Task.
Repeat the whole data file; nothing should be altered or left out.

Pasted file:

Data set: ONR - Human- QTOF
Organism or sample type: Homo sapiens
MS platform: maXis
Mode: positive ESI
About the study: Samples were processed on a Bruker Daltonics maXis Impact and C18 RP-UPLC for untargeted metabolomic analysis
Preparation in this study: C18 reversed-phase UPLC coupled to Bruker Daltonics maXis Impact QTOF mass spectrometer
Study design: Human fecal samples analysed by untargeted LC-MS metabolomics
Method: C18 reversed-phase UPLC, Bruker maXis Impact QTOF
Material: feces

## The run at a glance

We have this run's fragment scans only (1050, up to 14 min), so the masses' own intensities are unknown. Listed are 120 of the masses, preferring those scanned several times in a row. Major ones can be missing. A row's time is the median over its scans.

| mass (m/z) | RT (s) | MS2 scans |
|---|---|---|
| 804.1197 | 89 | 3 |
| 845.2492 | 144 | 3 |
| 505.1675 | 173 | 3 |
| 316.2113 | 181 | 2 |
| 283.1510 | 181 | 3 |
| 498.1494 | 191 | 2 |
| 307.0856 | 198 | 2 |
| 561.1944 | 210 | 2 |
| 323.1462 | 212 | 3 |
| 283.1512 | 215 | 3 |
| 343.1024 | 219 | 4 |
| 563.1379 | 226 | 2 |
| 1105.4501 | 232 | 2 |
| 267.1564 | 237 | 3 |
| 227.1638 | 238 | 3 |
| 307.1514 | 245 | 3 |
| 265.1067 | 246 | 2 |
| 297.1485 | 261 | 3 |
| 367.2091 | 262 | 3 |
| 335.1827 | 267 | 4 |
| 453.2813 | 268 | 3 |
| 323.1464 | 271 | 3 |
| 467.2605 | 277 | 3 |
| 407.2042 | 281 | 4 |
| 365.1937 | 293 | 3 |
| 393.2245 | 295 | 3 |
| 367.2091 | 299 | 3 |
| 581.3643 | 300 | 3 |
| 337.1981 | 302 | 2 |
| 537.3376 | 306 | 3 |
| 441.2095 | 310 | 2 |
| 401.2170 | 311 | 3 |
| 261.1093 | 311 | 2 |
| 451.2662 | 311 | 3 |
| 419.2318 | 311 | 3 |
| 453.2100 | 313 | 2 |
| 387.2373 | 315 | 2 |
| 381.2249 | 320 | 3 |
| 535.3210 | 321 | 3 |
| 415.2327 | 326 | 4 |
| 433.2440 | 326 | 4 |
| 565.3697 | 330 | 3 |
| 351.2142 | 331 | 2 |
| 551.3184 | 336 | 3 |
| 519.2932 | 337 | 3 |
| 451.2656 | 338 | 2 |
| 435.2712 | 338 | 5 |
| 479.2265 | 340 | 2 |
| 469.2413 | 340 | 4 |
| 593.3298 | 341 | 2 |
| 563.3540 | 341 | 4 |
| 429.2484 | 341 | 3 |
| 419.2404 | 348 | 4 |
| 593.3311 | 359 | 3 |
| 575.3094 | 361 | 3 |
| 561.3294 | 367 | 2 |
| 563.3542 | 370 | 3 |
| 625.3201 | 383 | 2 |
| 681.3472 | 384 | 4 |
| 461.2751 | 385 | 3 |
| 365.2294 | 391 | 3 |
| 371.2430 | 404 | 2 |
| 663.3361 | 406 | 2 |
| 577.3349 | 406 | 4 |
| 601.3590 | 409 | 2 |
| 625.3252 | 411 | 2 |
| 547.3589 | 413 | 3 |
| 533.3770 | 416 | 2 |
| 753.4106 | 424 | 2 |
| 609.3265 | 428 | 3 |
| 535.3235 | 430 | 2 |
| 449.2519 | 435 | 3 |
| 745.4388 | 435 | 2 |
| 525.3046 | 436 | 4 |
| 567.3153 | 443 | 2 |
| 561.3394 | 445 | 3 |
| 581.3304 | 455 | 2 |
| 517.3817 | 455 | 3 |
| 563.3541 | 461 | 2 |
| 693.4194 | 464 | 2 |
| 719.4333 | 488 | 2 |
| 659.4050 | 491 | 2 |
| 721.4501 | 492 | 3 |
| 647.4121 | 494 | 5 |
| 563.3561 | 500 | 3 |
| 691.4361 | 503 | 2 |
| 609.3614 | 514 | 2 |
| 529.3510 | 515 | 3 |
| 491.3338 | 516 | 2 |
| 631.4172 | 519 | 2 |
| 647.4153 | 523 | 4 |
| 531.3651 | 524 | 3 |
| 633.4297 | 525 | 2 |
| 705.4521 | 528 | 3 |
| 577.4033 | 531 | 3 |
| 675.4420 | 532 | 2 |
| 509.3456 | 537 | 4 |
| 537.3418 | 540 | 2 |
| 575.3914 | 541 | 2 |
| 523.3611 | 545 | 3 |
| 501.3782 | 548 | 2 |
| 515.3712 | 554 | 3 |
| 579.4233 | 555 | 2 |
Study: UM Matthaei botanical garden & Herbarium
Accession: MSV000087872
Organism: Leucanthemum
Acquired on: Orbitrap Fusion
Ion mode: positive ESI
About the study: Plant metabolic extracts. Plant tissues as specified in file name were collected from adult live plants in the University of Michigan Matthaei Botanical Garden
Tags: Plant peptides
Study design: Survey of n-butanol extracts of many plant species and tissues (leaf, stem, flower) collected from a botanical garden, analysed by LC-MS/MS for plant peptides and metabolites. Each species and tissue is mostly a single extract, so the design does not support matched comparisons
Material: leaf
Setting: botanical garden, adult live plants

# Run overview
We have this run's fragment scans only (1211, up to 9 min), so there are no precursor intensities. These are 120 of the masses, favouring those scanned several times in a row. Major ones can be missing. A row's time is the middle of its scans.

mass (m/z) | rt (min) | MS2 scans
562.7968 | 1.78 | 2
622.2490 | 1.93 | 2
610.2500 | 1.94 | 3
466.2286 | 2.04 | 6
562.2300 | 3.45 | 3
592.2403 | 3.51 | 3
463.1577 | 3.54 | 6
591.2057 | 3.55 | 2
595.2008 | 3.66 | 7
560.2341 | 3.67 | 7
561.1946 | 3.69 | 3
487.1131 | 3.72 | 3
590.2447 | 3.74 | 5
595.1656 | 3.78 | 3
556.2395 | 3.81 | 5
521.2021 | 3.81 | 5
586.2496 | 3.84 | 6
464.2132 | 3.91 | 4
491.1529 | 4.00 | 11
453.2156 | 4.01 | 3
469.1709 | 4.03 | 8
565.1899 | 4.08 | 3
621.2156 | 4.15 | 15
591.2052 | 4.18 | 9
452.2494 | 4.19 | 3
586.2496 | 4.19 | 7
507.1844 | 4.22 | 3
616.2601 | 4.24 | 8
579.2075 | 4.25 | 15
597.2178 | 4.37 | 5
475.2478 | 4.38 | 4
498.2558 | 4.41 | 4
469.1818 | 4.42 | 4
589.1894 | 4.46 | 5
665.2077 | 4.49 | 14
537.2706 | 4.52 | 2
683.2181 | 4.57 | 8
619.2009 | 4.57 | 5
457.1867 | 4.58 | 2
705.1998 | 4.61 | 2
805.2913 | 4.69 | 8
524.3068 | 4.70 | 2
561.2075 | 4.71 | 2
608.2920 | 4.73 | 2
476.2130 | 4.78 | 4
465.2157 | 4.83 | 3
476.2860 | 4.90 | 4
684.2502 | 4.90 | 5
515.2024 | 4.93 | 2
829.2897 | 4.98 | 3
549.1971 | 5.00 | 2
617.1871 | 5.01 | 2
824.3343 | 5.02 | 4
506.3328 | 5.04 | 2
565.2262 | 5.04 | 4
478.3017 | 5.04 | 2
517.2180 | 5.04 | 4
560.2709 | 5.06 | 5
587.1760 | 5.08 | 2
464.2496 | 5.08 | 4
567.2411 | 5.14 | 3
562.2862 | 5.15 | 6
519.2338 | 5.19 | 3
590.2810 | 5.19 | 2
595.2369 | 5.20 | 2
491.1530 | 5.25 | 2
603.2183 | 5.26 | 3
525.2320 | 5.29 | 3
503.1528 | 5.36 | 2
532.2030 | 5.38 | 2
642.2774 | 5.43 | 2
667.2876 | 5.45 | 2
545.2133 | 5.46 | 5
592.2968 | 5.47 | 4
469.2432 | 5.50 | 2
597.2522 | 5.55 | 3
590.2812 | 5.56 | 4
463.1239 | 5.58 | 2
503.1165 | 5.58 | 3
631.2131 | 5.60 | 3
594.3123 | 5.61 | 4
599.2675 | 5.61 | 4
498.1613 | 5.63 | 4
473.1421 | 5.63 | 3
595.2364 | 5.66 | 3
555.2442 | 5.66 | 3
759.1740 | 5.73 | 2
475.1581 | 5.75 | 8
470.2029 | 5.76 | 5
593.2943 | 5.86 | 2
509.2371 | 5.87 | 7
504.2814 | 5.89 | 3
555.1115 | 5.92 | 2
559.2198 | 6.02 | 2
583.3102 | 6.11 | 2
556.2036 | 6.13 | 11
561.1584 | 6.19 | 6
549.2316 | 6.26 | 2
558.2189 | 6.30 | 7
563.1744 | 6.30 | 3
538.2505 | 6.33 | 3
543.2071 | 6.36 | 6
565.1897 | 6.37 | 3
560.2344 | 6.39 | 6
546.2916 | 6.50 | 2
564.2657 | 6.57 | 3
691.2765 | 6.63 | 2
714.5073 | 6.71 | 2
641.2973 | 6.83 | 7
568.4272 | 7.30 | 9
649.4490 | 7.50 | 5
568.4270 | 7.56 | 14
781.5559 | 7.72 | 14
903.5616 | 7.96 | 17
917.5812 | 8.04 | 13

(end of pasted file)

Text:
Data set: ONR - Human- QTOF
Organism or sample type: Homo sapiens
MS platform: maXis
Mode: positive ESI
About the study: Samples were processed on a Bruker Daltonics maXis Impact and C18 RP-UPLC for untargeted metabolomic analysis
Preparation in this study: C18 reversed-phase UPLC coupled to Bruker Daltonics maXis Impact QTOF mass spectrometer
Study design: Human fecal samples analysed by untargeted LC-MS metabolomics
Method: C18 reversed-phase UPLC, Bruker maXis Impact QTOF
Material: feces

## The run at a glance

We have this run's fragment scans only (1050, up to 14 min), so the masses' own intensities are unknown. Listed are 120 of the masses, preferring those scanned several times in a row. Major ones can be missing. A row's time is the median over its scans.

| mass (m/z) | RT (s) | MS2 scans |
|---|---|---|
| 804.1197 | 89 | 3 |
| 845.2492 | 144 | 3 |
| 505.1675 | 173 | 3 |
| 316.2113 | 181 | 2 |
| 283.1510 | 181 | 3 |
| 498.1494 | 191 | 2 |
| 307.0856 | 198 | 2 |
| 561.1944 | 210 | 2 |
| 323.1462 | 212 | 3 |
| 283.1512 | 215 | 3 |
| 343.1024 | 219 | 4 |
| 563.1379 | 226 | 2 |
| 1105.4501 | 232 | 2 |
| 267.1564 | 237 | 3 |
| 227.1638 | 238 | 3 |
| 307.1514 | 245 | 3 |
| 265.1067 | 246 | 2 |
| 297.1485 | 261 | 3 |
| 367.2091 | 262 | 3 |
| 335.1827 | 267 | 4 |
| 453.2813 | 268 | 3 |
| 323.1464 | 271 | 3 |
| 467.2605 | 277 | 3 |
| 407.2042 | 281 | 4 |
| 365.1937 | 293 | 3 |
| 393.2245 | 295 | 3 |
| 367.2091 | 299 | 3 |
| 581.3643 | 300 | 3 |
| 337.1981 | 302 | 2 |
| 537.3376 | 306 | 3 |
| 441.2095 | 310 | 2 |
| 401.2170 | 311 | 3 |
| 261.1093 | 311 | 2 |
| 451.2662 | 311 | 3 |
| 419.2318 | 311 | 3 |
| 453.2100 | 313 | 2 |
| 387.2373 | 315 | 2 |
| 381.2249 | 320 | 3 |
| 535.3210 | 321 | 3 |
| 415.2327 | 326 | 4 |
| 433.2440 | 326 | 4 |
| 565.3697 | 330 | 3 |
| 351.2142 | 331 | 2 |
| 551.3184 | 336 | 3 |
| 519.2932 | 337 | 3 |
| 451.2656 | 338 | 2 |
| 435.2712 | 338 | 5 |
| 479.2265 | 340 | 2 |
| 469.2413 | 340 | 4 |
| 593.3298 | 341 | 2 |
| 563.3540 | 341 | 4 |
| 429.2484 | 341 | 3 |
| 419.2404 | 348 | 4 |
| 593.3311 | 359 | 3 |
| 575.3094 | 361 | 3 |
| 561.3294 | 367 | 2 |
| 563.3542 | 370 | 3 |
| 625.3201 | 383 | 2 |
| 681.3472 | 384 | 4 |
| 461.2751 | 385 | 3 |
| 365.2294 | 391 | 3 |
| 371.2430 | 404 | 2 |
| 663.3361 | 406 | 2 |
| 577.3349 | 406 | 4 |
| 601.3590 | 409 | 2 |
| 625.3252 | 411 | 2 |
| 547.3589 | 413 | 3 |
| 533.3770 | 416 | 2 |
| 753.4106 | 424 | 2 |
| 609.3265 | 428 | 3 |
| 535.3235 | 430 | 2 |
| 449.2519 | 435 | 3 |
| 745.4388 | 435 | 2 |
| 525.3046 | 436 | 4 |
| 567.3153 | 443 | 2 |
| 561.3394 | 445 | 3 |
| 581.3304 | 455 | 2 |
| 517.3817 | 455 | 3 |
| 563.3541 | 461 | 2 |
| 693.4194 | 464 | 2 |
| 719.4333 | 488 | 2 |
| 659.4050 | 491 | 2 |
| 721.4501 | 492 | 3 |
| 647.4121 | 494 | 5 |
| 563.3561 | 500 | 3 |
| 691.4361 | 503 | 2 |
| 609.3614 | 514 | 2 |
| 529.3510 | 515 | 3 |
| 491.3338 | 516 | 2 |
| 631.4172 | 519 | 2 |
| 647.4153 | 523 | 4 |
| 531.3651 | 524 | 3 |
| 633.4297 | 525 | 2 |
| 705.4521 | 528 | 3 |
| 577.4033 | 531 | 3 |
| 675.4420 | 532 | 2 |
| 509.3456 | 537 | 4 |
| 537.3418 | 540 | 2 |
| 575.3914 | 541 | 2 |
| 523.3611 | 545 | 3 |
| 501.3782 | 548 | 2 |
| 515.3712 | 554 | 3 |
| 579.4233 | 555 | 2 |
Study: UM Matthaei botanical garden & Herbarium
Accession: MSV000087872
Organism: Leucanthemum
Acquired on: Orbitrap Fusion
Ion mode: positive ESI
About the study: Plant metabolic extracts. Plant tissues as specified in file name were collected from adult live plants in the University of Michigan Matthaei Botanical Garden
Tags: Plant peptides
Study design: Survey of n-butanol extracts of many plant species and tissues (leaf, stem, flower) collected from a botanical garden, analysed by LC-MS/MS for plant peptides and metabolites. Each species and tissue is mostly a single extract, so the design does not support matched comparisons
Material: leaf
Setting: botanical garden, adult live plants

# Run overview
We have this run's fragment scans only (1211, up to 9 min), so there are no precursor intensities. These are 120 of the masses, favouring those scanned several times in a row. Major ones can be missing. A row's time is the middle of its scans.

mass (m/z) | rt (min) | MS2 scans
562.7968 | 1.78 | 2
622.2490 | 1.93 | 2
610.2500 | 1.94 | 3
466.2286 | 2.04 | 6
562.2300 | 3.45 | 3
592.2403 | 3.51 | 3
463.1577 | 3.54 | 6
591.2057 | 3.55 | 2
595.2008 | 3.66 | 7
560.2341 | 3.67 | 7
561.1946 | 3.69 | 3
487.1131 | 3.72 | 3
590.2447 | 3.74 | 5
595.1656 | 3.78 | 3
556.2395 | 3.81 | 5
521.2021 | 3.81 | 5
586.2496 | 3.84 | 6
464.2132 | 3.91 | 4
491.1529 | 4.00 | 11
453.2156 | 4.01 | 3
469.1709 | 4.03 | 8
565.1899 | 4.08 | 3
621.2156 | 4.15 | 15
591.2052 | 4.18 | 9
452.2494 | 4.19 | 3
586.2496 | 4.19 | 7
507.1844 | 4.22 | 3
616.2601 | 4.24 | 8
579.2075 | 4.25 | 15
597.2178 | 4.37 | 5
475.2478 | 4.38 | 4
498.2558 | 4.41 | 4
469.1818 | 4.42 | 4
589.1894 | 4.46 | 5
665.2077 | 4.49 | 14
537.2706 | 4.52 | 2
683.2181 | 4.57 | 8
619.2009 | 4.57 | 5
457.1867 | 4.58 | 2
705.1998 | 4.61 | 2
805.2913 | 4.69 | 8
524.3068 | 4.70 | 2
561.2075 | 4.71 | 2
608.2920 | 4.73 | 2
476.2130 | 4.78 | 4
465.2157 | 4.83 | 3
476.2860 | 4.90 | 4
684.2502 | 4.90 | 5
515.2024 | 4.93 | 2
829.2897 | 4.98 | 3
549.1971 | 5.00 | 2
617.1871 | 5.01 | 2
824.3343 | 5.02 | 4
506.3328 | 5.04 | 2
565.2262 | 5.04 | 4
478.3017 | 5.04 | 2
517.2180 | 5.04 | 4
560.2709 | 5.06 | 5
587.1760 | 5.08 | 2
464.2496 | 5.08 | 4
567.2411 | 5.14 | 3
562.2862 | 5.15 | 6
519.2338 | 5.19 | 3
590.2810 | 5.19 | 2
595.2369 | 5.20 | 2
491.1530 | 5.25 | 2
603.2183 | 5.26 | 3
525.2320 | 5.29 | 3
503.1528 | 5.36 | 2
532.2030 | 5.38 | 2
642.2774 | 5.43 | 2
667.2876 | 5.45 | 2
545.2133 | 5.46 | 5
592.2968 | 5.47 | 4
469.2432 | 5.50 | 2
597.2522 | 5.55 | 3
590.2812 | 5.56 | 4
463.1239 | 5.58 | 2
503.1165 | 5.58 | 3
631.2131 | 5.60 | 3
594.3123 | 5.61 | 4
599.2675 | 5.61 | 4
498.1613 | 5.63 | 4
473.1421 | 5.63 | 3
595.2364 | 5.66 | 3
555.2442 | 5.66 | 3
759.1740 | 5.73 | 2
475.1581 | 5.75 | 8
470.2029 | 5.76 | 5
593.2943 | 5.86 | 2
509.2371 | 5.87 | 7
504.2814 | 5.89 | 3
555.1115 | 5.92 | 2
559.2198 | 6.02 | 2
583.3102 | 6.11 | 2
556.2036 | 6.13 | 11
561.1584 | 6.19 | 6
549.2316 | 6.26 | 2
558.2189 | 6.30 | 7
563.1744 | 6.30 | 3
538.2505 | 6.33 | 3
543.2071 | 6.36 | 6
565.1897 | 6.37 | 3
560.2344 | 6.39 | 6
546.2916 | 6.50 | 2
564.2657 | 6.57 | 3
691.2765 | 6.63 | 2
714.5073 | 6.71 | 2
641.2973 | 6.83 | 7
568.4272 | 7.30 | 9
649.4490 | 7.50 | 5
568.4270 | 7.56 | 14
781.5559 | 7.72 | 14
903.5616 | 7.96 | 17
917.5812 | 8.04 | 13